Welcome to my first foray into the world of blogging. I hope it will be something that develops and improves with my writing style. It is my experiences of foreign cultures, many similar to my own and some completely alien as I live an expat life and throw in the odd journey or two along the way.

Thursday, 24 May 2012

Highs and Lows of being back in Britain

Having lived in places of the world where the sun nearly always shines (though the temperature differed) getting re-acclimatised  to the grey, hanging weather was not going to be easy. It did seem to be going on forever - and then the sun came out this week!!! Temperatures of 25 degrees C and blue skies brought the smile back and Britain was beautiful. Just wish this could be guaranteed for the next 4 months. Maybe if I wished really hard?.........

The low point is more a veritable deep sea trough - the school admissions process. After having received the feeling that the LEA did not care about the boys' education on the 10th May, I left them to their 20 school days. When nothing had been heard by day 23 I phoned the school we want the boys' to go to. Only to discover that they had been contacted by the LEA on 19th April and told the Education Authority that there was a place for the youngest but not the eldest. So my youngest could have been in school 4 weeks ago, and the Appeal process could have been started (and maybe even finished) for my eldest! That same day I phoned the LEA to ask when I would hear only to be told "We've been very busy. I have your application on my desk. It will be actioned this week." Whilst I can understand that offices get busy, I was hurt by the fact that they couldn't even send an email or phone to explain the situation that they were trying and would get it done. But nothing was sent and no apology offered when I phoned. Today (school day 26), I received a letter in the post, postmarked 23rd, letter dated 22nd, giving our youngest a place in the school of our choice. This is great news. However, I felt a real sense of "being had" by the system as the letter is a stock letter sent out to everyone. There is no mention of taking too long, not meeting their own self-imposed targets, nor the fact that because of their incompetence my children are on their 5th week out of school.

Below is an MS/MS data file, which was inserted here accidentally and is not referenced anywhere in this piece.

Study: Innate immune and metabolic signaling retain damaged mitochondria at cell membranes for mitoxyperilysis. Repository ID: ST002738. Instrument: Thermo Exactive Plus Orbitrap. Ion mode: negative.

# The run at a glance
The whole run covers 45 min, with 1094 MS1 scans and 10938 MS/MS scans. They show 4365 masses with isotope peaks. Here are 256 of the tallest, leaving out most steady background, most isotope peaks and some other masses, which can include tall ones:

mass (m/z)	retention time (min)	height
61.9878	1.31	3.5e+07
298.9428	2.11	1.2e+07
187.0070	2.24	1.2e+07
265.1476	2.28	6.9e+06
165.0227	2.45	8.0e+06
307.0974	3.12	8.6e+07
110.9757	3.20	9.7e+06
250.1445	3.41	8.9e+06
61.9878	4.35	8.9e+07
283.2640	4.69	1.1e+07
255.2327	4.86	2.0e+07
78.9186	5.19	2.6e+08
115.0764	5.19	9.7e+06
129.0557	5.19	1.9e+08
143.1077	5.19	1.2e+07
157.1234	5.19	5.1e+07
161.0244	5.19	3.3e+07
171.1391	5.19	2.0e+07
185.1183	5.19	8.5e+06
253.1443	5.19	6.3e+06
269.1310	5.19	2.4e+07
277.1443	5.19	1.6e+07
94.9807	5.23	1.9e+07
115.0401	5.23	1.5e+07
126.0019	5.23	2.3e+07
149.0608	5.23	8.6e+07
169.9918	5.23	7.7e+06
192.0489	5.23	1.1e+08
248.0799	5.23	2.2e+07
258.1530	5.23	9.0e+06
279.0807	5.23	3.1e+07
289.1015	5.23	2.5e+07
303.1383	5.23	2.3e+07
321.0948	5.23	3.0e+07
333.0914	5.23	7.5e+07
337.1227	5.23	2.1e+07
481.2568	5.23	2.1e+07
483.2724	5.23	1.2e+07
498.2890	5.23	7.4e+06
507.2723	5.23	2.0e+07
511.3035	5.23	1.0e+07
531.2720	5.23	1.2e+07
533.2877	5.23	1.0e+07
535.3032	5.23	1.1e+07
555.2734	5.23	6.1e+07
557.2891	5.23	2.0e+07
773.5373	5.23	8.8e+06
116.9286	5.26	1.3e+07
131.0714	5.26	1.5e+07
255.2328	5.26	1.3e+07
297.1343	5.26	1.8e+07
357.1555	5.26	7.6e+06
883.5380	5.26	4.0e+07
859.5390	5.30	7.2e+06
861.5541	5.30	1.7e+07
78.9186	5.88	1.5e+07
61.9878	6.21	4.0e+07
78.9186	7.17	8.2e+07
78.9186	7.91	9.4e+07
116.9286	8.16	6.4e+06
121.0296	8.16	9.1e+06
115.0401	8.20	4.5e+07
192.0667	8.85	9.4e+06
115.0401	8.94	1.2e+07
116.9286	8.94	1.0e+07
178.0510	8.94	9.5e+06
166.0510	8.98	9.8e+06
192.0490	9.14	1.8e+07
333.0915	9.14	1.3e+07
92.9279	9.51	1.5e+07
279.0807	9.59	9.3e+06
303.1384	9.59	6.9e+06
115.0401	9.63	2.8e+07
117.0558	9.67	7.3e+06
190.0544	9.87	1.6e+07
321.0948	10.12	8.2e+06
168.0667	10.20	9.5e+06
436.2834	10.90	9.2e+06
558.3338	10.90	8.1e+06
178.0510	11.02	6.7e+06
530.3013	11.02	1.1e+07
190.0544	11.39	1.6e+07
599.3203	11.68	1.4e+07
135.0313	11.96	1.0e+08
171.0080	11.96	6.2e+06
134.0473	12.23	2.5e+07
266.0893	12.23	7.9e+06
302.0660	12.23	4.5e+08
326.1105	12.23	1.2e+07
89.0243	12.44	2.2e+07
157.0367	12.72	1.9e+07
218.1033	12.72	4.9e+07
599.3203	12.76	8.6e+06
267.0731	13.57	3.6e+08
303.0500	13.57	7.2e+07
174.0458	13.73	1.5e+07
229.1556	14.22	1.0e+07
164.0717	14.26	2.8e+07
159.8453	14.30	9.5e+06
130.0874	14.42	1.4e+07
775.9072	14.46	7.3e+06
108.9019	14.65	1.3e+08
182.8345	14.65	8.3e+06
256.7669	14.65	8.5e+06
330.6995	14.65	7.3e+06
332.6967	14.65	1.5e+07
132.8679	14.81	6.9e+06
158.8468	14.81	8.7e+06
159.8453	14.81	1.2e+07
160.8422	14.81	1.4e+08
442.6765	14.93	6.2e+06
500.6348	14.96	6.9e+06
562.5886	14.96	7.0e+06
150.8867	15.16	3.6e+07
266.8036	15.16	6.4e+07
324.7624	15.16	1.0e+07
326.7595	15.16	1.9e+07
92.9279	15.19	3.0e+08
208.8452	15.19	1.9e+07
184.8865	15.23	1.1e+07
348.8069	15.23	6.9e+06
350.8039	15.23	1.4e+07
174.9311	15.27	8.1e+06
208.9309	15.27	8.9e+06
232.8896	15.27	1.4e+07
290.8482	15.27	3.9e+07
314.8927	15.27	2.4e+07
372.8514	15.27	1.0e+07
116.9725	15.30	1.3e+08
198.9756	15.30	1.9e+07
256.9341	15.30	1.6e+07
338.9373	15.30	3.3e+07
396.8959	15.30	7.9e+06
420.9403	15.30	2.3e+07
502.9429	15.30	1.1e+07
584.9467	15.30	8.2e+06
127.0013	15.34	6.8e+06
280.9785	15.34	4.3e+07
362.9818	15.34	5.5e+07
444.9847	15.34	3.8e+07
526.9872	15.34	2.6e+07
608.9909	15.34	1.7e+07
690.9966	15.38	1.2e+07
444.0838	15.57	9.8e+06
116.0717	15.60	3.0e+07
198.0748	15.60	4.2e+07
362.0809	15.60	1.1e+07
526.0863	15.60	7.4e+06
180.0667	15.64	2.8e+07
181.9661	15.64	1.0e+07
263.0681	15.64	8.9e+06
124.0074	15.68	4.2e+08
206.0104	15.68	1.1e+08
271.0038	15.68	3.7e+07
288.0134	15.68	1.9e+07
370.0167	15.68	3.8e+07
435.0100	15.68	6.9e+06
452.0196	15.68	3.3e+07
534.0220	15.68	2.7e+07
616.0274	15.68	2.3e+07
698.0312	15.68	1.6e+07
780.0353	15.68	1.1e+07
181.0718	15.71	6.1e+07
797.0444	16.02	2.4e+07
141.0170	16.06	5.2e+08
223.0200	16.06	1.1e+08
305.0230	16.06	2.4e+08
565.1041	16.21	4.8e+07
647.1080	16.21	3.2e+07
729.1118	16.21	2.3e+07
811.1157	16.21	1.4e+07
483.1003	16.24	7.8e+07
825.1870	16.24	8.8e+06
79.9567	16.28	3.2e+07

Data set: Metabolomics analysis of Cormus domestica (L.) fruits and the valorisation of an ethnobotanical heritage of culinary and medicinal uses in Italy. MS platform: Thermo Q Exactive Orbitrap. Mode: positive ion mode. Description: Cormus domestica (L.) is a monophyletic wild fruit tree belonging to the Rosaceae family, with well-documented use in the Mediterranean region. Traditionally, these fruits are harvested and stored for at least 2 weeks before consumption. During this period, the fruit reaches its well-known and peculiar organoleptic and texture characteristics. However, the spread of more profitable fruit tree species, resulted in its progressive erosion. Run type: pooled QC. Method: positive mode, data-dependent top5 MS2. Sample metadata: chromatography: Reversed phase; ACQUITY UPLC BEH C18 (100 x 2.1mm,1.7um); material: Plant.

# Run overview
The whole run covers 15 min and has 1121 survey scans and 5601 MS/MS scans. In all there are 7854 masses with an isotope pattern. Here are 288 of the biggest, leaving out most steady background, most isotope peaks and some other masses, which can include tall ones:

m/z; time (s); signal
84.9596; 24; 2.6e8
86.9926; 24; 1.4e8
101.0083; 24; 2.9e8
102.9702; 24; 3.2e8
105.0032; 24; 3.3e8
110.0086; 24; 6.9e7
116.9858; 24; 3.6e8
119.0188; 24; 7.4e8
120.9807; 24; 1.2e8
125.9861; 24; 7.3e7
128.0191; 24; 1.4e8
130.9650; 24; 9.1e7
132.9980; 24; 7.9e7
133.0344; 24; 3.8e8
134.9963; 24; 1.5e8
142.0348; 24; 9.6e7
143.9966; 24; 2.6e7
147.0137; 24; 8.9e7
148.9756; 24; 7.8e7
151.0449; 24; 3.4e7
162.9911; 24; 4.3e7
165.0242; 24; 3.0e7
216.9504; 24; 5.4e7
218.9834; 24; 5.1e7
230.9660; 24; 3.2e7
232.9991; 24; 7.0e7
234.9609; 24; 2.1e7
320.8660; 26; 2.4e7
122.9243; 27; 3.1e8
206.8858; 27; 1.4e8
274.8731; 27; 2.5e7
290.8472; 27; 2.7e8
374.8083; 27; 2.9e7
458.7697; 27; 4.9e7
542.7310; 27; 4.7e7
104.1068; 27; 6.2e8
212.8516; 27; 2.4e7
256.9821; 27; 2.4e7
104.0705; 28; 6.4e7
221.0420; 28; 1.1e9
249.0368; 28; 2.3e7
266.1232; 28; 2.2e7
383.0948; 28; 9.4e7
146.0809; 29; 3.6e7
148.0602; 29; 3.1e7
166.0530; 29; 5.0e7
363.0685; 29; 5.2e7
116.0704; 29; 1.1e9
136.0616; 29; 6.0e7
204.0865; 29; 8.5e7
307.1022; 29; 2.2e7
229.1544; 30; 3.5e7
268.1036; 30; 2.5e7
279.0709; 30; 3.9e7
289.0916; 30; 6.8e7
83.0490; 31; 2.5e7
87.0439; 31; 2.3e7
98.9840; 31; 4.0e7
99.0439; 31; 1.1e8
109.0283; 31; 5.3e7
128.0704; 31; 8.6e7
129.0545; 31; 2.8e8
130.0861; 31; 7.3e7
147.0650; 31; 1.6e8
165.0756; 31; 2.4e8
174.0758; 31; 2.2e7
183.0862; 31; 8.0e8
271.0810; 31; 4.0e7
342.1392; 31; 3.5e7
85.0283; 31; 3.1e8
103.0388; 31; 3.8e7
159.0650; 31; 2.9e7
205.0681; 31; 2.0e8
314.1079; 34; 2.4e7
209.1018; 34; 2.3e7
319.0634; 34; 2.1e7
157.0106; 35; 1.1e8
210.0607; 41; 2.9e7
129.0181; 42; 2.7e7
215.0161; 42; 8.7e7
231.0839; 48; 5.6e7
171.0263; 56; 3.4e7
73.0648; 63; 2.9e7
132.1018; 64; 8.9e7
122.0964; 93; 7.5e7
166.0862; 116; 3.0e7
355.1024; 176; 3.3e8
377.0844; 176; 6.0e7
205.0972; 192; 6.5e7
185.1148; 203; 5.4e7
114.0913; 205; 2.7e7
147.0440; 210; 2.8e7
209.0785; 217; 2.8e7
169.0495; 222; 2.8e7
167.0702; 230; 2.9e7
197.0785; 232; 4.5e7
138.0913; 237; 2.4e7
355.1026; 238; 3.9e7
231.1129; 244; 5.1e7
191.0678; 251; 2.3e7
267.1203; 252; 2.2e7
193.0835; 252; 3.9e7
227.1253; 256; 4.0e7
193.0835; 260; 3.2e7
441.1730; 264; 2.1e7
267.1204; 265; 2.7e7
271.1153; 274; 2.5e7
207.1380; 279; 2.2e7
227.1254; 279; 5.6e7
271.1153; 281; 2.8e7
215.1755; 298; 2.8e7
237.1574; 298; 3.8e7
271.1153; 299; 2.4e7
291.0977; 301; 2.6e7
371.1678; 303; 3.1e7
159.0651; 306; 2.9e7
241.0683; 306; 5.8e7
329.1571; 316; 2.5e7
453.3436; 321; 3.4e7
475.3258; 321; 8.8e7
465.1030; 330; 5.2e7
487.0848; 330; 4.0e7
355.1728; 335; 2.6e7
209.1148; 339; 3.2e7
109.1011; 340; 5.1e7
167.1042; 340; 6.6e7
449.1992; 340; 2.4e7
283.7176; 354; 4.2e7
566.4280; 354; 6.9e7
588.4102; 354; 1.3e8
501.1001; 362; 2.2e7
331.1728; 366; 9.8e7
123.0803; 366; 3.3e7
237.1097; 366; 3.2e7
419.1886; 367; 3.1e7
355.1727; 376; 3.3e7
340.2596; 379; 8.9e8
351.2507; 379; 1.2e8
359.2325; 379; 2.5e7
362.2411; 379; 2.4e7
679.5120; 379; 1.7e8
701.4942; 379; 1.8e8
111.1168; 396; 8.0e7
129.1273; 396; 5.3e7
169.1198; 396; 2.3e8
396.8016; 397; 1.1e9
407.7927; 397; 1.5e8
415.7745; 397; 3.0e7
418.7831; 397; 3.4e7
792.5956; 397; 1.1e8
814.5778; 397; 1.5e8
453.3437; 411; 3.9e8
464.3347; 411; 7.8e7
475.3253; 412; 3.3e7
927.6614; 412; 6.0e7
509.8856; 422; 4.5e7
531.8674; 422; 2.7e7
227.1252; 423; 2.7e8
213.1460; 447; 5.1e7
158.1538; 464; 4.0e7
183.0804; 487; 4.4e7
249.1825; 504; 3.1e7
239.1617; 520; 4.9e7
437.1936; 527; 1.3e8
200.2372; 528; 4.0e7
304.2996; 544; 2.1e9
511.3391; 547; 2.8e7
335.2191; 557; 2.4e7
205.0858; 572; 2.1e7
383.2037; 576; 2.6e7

There was no letter for our eldest. Apparently, according to the LEA this afternoon a letter for him was sent at the same time! Let's hope tomorrow's post brings news. If he doesn't get the school of our choice I want to Appeal but currently have no idea how long that process might take. The only thing that is certain is that it will probably entail some emotional heartache for me as I have to explain to a bunch of strangers why he should be in that school! If anyone reading this post has had experience of the process would be grateful for advice and tips on how to win!

Thursday, 10 May 2012

Aaaaagh! UK School Admission System stinks!

After an early start, 17 hours in the car, quick chip test for the cats at Calais - we arrived knackered at my mum-in-laws. Our life squeezed into every nook and cranny of the car, roofbox and trailer. The cats weren't happy to be in their box but they definitely thought travelling by car better than by plane - they talked to us occasionally from the boot to remind us that they were still there.